All pre-service teachers have to pass the tests in order to graduate. So they can be a little bit scary, and from my experience, people do tend to freak out a little bit. – Emily, teacher.
Also, some states and territories may require successful test results to complete your final practicum to register or to be employed as a teacher (just contact your uni) and the teacher regulation authority in your state or territory to confirm their requirements.
The LANTITE test assesses whether candidates meet the minimum standard of personal literacy and numeracy expected of a prospective teacher, which is broadly equivalent to the top 30 per cent of the adult population.
How Much Does it Cost to Sit the LANTITE Test?
There is a cost involved in sitting the LANTITE test, and you will need to purchase an admission ticket on the ACER website, and these only become available about one week prior to each test window. The 2021 costs are:
- Both test components (literacy test and numeracy test) is $196.00 (GST inclusive).
- Single test component (literacy test or numeracy test) is $98.00 (GST inclusive).
The fees are payable each time you sit the tests.
How Do I Register for the LANTITE Test?
To register to sit your LANTITE tests, simply head to the ACER LANTITE registration page, where you’ll be prompted to create a candidate account. You can also read the terms and conditions regarding cancellations and Covid updates.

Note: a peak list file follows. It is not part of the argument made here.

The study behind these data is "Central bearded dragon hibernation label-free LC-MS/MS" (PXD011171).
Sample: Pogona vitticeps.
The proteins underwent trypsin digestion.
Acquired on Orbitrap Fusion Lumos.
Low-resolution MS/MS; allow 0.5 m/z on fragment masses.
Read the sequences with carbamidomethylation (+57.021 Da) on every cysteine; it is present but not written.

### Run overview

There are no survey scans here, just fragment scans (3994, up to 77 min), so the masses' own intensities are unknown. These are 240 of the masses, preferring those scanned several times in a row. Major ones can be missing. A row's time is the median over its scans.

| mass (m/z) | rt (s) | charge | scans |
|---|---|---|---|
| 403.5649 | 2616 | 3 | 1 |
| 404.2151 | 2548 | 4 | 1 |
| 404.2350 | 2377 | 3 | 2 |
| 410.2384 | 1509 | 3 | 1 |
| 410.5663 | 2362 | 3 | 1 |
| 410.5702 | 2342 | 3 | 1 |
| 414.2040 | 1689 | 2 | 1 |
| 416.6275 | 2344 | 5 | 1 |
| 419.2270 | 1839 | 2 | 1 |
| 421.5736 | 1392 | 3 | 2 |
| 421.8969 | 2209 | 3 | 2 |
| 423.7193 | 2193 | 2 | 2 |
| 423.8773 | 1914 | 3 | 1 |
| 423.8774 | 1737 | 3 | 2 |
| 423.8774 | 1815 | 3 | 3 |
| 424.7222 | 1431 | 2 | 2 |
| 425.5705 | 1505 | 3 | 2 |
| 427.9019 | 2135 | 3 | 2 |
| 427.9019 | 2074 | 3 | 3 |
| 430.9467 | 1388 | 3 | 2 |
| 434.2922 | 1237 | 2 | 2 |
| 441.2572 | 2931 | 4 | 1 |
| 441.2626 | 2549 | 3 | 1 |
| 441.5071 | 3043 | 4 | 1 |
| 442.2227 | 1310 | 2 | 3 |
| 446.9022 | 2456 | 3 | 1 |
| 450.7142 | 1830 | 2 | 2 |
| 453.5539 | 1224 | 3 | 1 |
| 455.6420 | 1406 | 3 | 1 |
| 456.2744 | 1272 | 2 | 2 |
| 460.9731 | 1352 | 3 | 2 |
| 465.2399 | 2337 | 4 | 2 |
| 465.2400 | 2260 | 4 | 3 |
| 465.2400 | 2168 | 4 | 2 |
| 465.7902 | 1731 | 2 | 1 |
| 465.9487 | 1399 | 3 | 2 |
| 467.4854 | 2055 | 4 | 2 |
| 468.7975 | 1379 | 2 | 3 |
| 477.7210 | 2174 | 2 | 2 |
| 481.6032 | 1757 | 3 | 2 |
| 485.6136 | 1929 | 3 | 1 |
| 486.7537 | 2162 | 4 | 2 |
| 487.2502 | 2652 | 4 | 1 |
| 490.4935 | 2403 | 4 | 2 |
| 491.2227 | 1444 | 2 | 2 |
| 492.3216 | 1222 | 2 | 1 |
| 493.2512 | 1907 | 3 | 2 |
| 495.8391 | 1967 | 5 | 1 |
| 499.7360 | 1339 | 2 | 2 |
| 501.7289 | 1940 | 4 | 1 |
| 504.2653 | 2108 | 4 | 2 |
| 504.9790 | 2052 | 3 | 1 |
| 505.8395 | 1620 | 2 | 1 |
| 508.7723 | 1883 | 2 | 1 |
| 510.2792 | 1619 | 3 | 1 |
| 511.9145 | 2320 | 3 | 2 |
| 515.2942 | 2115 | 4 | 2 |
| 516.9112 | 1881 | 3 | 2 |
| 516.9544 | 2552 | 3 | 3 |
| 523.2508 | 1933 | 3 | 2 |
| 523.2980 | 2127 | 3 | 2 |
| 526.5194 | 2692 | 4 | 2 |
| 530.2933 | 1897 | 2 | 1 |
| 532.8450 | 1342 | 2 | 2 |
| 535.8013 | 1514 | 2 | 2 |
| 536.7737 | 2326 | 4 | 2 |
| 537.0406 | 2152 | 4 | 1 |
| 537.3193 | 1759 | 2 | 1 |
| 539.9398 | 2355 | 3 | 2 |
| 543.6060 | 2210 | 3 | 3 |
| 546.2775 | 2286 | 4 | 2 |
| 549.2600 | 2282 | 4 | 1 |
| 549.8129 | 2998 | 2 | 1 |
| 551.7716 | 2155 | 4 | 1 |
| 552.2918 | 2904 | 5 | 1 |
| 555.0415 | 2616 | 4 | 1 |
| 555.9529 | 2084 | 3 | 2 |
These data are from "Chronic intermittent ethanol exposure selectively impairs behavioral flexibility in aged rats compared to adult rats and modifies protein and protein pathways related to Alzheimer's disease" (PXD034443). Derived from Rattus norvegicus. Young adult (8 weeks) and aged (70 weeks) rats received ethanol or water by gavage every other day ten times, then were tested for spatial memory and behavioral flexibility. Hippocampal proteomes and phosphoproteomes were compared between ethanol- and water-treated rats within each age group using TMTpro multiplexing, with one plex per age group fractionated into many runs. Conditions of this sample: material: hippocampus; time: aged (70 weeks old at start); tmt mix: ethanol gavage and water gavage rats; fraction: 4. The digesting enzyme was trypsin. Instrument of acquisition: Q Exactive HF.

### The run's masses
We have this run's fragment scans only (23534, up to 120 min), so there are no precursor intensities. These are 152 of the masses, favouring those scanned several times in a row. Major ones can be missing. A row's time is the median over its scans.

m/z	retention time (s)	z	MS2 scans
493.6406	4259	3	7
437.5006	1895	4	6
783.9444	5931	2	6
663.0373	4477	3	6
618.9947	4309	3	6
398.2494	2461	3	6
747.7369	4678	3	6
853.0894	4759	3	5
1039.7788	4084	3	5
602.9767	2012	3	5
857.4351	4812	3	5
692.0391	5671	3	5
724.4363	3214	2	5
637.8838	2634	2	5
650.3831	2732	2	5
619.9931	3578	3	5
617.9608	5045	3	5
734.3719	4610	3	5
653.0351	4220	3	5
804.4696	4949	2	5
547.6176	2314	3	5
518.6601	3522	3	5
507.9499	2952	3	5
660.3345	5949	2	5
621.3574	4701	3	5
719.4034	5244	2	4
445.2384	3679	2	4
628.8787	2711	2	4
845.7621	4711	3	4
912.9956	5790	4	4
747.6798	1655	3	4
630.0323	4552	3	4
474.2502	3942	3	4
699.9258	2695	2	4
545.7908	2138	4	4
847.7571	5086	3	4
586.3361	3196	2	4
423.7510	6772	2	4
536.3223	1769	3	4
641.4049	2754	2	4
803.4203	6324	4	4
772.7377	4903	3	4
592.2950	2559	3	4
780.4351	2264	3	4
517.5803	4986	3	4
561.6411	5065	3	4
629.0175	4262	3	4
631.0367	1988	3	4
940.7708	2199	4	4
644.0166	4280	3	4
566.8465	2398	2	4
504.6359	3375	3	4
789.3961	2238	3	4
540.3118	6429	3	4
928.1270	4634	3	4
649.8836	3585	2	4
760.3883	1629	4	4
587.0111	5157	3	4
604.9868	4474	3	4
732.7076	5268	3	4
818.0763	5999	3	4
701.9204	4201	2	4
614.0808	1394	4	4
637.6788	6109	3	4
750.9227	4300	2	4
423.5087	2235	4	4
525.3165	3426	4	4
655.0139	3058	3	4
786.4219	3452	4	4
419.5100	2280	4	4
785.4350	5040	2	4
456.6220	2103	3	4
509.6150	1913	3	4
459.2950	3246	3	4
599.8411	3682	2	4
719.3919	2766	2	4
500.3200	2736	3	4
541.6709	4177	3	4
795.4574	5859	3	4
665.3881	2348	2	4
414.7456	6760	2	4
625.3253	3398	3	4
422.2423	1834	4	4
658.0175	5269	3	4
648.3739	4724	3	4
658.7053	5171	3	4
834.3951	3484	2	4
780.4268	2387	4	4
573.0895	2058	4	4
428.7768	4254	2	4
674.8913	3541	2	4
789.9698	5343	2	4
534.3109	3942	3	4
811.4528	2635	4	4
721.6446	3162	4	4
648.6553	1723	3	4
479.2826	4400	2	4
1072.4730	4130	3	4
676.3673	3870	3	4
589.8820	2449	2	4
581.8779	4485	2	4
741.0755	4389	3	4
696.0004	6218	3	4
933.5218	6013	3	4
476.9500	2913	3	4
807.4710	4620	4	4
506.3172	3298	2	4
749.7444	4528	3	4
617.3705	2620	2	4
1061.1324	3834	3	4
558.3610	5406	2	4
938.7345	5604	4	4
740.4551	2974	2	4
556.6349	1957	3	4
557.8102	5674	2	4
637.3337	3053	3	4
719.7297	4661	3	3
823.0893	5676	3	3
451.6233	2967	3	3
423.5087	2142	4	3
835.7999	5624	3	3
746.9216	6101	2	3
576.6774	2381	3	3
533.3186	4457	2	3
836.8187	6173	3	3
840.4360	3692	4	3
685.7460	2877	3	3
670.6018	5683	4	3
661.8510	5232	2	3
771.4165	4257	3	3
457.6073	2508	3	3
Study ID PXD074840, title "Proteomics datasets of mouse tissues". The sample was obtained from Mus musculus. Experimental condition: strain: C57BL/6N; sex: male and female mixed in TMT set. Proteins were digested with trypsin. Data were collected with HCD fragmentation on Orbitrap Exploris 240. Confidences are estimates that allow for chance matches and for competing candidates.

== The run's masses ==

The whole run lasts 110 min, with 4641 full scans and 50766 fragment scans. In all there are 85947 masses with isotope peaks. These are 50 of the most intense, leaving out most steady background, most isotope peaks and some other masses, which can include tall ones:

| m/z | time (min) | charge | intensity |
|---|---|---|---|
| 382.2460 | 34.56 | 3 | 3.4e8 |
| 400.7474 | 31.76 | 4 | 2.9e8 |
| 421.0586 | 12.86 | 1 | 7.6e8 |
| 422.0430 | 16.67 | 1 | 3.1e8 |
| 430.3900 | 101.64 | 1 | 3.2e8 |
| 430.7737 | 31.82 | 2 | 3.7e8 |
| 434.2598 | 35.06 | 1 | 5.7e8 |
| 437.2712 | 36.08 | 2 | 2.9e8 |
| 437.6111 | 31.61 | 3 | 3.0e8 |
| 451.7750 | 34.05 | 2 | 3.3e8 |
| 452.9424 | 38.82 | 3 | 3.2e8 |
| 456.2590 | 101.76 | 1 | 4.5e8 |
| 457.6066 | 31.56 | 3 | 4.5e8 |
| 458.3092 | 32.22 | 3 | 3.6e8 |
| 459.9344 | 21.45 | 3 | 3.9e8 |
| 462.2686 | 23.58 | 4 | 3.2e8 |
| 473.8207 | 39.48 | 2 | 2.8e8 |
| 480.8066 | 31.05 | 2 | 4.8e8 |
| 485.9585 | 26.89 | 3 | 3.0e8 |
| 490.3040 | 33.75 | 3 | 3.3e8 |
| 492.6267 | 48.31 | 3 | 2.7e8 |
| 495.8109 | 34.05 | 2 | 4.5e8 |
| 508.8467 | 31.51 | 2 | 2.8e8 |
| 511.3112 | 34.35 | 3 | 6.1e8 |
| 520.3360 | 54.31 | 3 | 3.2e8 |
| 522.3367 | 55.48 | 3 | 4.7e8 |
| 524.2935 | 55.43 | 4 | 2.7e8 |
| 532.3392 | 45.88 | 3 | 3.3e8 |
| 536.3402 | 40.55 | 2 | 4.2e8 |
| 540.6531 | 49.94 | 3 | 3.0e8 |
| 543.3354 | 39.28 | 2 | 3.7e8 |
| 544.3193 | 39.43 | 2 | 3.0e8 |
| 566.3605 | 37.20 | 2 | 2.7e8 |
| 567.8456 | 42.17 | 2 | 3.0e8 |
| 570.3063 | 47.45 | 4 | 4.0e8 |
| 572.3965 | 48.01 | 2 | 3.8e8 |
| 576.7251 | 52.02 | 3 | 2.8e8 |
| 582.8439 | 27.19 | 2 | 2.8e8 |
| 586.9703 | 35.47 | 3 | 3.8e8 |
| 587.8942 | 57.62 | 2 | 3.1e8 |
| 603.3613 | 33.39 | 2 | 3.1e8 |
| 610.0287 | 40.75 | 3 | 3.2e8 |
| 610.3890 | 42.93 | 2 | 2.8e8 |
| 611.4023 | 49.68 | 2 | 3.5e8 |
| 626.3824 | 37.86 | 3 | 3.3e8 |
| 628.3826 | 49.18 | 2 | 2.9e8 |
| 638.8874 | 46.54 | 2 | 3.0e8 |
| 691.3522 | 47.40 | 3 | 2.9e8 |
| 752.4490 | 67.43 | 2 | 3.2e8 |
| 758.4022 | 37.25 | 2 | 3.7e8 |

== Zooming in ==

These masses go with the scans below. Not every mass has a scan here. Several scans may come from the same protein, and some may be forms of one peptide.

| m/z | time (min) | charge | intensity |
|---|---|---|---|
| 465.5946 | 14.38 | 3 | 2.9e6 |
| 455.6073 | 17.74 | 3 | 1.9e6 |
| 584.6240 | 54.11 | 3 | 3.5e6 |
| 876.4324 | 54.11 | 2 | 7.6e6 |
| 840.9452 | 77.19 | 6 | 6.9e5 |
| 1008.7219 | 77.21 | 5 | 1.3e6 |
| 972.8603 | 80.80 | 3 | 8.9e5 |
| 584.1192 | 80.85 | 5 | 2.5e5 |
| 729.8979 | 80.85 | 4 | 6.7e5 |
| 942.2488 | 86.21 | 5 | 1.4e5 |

When Should I Sit the LANTITE Test?
Each year there are four test windows you may sit the tests in. It is advisable to sit the test as early in your teacher training course as possible because that way if you don’t pass you may re-sit.
My university pushes students to do it in their first year in case they fail. So you’ve got time up your sleeve to re-sit it. So that’s something to consider too, when you do it in your degree, because you need to do it before your final prac. So my advice would be to do it as early as possible. Just so you’ve got the time in case anything goes wrong or it doesn’t go to plan. You don’t want it delay your plans for starting your career. If you can’t do your final prac, you can’t graduate as a teacher and it delays you six months. – Georgi, teacher.